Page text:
By closely examining CD56 versus CD16 flow cytometry dot plots, we noticed the presence of a CD56dimCD16dim population numerically minor compared with the CD56dimCD16bright NK cells but nevertheless clearly identifiable in a majority of healthy donors (HD). These cells were expanded in transporter associated with antigen processing (TAP)-deficient patients, in some familial hemophagocytic lymphohistiocytosis type II (FHL II), and common variable immunodeficiency (CVID) patients but not in HIV1-infected patients. We also investigated three cases of multiple myeloma (MM) in this regard.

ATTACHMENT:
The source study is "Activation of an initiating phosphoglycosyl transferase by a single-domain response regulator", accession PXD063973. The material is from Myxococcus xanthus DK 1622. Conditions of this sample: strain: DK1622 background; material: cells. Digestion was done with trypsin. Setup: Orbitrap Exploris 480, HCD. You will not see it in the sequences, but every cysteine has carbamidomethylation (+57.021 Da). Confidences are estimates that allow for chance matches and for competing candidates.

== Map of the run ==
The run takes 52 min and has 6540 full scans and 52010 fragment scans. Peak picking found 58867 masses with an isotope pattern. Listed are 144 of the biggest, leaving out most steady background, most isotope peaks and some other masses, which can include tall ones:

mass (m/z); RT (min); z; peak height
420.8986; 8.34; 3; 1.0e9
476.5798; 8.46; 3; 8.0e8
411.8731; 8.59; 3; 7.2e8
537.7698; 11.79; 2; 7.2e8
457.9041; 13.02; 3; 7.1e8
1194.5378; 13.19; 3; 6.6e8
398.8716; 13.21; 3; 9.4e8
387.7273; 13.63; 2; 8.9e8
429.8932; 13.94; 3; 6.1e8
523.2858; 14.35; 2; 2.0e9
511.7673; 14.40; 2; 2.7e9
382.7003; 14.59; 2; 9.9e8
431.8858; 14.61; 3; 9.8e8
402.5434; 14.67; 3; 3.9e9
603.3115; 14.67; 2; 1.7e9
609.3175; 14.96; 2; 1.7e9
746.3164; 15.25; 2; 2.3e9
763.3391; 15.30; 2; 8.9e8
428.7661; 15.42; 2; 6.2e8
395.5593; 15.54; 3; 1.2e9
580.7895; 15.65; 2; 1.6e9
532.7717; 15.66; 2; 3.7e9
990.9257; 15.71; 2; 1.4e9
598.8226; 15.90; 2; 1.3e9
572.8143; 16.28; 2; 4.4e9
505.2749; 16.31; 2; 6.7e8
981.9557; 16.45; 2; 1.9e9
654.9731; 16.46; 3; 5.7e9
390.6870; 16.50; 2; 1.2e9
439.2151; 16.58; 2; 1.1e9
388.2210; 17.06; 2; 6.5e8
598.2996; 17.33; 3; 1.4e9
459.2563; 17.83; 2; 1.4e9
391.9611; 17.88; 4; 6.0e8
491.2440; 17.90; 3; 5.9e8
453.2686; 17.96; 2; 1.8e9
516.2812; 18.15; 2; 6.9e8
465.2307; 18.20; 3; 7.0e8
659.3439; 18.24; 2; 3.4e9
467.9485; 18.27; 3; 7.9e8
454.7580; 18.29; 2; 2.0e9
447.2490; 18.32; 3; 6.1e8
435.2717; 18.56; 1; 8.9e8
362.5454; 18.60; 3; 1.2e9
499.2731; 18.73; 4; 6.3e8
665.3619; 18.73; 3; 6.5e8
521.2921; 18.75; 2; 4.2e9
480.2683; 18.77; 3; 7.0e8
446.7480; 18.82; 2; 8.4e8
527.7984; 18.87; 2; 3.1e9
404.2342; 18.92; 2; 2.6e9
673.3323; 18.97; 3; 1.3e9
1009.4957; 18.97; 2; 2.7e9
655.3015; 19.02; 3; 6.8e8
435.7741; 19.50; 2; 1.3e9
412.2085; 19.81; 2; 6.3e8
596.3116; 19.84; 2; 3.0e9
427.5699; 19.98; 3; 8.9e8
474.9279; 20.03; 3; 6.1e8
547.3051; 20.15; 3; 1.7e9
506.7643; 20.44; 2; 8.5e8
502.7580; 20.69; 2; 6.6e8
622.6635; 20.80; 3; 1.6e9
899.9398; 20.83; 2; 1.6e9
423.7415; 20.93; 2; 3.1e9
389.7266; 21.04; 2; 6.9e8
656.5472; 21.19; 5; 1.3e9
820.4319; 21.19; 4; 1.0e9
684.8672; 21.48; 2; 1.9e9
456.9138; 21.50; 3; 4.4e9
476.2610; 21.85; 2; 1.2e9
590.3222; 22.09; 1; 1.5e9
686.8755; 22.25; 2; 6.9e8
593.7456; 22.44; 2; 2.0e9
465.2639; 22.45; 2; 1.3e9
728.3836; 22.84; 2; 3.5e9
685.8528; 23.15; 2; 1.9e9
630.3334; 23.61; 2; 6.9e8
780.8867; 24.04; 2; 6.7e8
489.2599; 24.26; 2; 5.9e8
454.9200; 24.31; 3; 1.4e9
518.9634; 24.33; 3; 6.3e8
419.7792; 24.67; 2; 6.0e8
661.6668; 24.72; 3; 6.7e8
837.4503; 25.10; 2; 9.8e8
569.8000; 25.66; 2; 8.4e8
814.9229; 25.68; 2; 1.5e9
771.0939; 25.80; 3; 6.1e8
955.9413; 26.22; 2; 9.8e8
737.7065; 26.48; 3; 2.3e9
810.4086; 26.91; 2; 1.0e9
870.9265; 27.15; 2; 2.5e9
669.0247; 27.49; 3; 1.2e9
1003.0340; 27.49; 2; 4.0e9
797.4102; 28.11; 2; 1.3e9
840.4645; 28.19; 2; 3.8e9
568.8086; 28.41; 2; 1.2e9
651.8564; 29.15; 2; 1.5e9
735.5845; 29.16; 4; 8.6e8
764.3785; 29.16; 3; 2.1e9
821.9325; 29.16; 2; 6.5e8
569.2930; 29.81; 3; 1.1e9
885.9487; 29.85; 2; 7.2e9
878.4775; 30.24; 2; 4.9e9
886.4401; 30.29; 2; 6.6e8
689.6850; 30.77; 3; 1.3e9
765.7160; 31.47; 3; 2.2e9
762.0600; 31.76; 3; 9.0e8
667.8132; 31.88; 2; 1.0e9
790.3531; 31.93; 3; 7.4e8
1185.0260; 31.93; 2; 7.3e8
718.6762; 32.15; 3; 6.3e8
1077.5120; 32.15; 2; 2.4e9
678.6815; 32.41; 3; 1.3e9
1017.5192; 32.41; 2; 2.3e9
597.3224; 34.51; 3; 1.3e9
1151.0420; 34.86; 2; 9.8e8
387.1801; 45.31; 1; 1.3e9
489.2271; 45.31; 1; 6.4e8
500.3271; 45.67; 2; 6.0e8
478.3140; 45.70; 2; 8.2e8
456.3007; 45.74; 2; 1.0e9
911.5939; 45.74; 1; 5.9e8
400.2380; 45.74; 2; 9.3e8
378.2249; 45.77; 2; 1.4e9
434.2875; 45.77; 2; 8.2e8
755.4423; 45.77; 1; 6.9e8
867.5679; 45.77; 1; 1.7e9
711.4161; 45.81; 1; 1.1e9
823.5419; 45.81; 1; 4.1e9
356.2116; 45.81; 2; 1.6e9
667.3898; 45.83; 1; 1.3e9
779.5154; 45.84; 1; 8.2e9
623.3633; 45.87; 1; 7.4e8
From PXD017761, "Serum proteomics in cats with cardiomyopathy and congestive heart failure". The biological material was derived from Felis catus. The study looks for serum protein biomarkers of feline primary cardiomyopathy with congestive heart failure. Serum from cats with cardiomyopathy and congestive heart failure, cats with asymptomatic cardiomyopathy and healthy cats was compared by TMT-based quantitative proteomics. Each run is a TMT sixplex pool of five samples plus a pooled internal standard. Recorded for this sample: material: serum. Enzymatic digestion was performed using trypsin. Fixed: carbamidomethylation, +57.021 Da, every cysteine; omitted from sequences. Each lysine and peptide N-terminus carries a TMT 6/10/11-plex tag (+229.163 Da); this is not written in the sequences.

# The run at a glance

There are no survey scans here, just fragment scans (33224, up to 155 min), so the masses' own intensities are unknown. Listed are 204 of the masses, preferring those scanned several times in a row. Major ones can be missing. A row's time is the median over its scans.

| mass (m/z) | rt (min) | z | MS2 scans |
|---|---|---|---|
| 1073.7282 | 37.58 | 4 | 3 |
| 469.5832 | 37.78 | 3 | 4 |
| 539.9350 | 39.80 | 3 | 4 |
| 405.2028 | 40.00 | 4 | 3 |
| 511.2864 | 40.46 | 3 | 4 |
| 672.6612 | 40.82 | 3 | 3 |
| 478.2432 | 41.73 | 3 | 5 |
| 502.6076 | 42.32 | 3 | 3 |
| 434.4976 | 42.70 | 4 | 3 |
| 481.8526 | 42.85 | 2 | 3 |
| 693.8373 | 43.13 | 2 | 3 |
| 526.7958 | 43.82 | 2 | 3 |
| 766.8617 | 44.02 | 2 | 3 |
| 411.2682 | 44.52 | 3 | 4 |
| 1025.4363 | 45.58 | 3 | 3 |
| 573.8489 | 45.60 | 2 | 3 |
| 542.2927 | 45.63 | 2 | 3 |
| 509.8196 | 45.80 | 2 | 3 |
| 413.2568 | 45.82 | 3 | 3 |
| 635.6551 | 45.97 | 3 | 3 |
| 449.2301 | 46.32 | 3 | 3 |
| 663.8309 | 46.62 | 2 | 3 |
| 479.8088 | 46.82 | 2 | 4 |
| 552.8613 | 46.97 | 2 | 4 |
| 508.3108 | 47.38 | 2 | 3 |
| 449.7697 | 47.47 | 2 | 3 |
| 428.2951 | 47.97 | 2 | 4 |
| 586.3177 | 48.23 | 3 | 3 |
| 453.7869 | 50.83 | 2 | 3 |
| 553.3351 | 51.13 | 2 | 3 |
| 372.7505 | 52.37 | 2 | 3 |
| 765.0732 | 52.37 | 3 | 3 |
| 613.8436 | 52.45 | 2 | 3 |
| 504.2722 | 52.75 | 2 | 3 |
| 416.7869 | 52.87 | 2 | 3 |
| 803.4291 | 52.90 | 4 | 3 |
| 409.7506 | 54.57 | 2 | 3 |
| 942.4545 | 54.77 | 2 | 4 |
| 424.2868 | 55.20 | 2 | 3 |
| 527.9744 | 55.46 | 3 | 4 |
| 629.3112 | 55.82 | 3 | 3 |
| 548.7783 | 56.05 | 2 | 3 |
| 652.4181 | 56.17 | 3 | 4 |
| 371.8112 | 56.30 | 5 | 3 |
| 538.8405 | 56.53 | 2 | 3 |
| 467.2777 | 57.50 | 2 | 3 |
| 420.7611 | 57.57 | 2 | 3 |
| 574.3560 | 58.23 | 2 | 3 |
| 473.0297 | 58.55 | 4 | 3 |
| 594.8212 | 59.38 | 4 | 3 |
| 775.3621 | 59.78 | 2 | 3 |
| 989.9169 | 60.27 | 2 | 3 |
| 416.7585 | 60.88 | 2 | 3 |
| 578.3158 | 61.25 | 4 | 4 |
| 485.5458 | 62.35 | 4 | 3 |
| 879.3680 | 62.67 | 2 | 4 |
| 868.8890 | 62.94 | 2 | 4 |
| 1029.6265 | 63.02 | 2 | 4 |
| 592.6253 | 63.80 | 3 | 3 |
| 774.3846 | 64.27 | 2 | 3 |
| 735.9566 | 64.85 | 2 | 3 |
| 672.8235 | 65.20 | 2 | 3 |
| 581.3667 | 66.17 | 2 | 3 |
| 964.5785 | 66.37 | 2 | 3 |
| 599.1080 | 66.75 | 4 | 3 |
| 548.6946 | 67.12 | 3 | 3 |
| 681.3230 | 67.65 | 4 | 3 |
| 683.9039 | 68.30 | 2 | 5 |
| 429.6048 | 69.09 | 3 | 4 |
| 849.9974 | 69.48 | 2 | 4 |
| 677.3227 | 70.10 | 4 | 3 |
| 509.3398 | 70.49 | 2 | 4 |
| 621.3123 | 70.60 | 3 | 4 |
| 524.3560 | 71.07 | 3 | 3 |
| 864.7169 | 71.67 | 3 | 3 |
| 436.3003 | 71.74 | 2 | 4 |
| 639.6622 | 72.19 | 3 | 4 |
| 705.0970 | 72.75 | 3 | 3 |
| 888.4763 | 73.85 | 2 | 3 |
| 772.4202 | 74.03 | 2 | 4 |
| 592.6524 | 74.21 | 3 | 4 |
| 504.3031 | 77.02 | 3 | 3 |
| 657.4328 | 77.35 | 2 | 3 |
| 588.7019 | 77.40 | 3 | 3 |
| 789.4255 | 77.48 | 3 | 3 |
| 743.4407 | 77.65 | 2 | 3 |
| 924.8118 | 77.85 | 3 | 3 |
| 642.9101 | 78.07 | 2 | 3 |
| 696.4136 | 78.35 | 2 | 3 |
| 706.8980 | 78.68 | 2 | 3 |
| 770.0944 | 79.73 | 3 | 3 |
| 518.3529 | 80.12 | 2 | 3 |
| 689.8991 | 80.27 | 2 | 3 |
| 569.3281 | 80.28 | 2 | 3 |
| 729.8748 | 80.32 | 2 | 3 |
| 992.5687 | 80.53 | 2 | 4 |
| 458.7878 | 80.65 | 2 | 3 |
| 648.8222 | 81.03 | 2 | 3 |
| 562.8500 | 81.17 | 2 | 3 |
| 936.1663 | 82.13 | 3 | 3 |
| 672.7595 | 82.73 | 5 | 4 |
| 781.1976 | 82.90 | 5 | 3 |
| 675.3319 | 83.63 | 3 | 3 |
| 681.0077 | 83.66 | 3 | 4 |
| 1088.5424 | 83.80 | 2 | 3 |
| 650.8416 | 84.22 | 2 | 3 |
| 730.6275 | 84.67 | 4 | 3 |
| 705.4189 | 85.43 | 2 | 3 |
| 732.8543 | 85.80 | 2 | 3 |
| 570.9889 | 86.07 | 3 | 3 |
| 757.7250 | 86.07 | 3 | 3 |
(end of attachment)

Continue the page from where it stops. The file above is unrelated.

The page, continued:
Human TAP deficiency is an autosomal recessive immune defect characterized by a very low cell surface expression of HLA class I molecules and clinically by chronic bacterial infections of the respiratory tract, bronchiectasis, and granulomatous skin lesions, sometimes accompanied by a midface involvement leading to a total destruction of the nasal cartilage (19, 20). Approximately 30 cases have been described to date, but there are probably many more if one considers the high number of idiopathic bronchiectasis cases (21) and the often reduced access to healthcare in regions where consanguinity is frequent. NK cells are numerically normal in this disease but overexpress inhibitory receptors and combinations thereof (22, 23). Functionally, NK cells are hypo-responsive at baseline (they are not educated due to the lack of HLA class I molecules in the environment) but auto-aggressive after cytokine-mediated activation, thus potentially contributing to the chronic inflammatory state of this condition (20, 22, 24).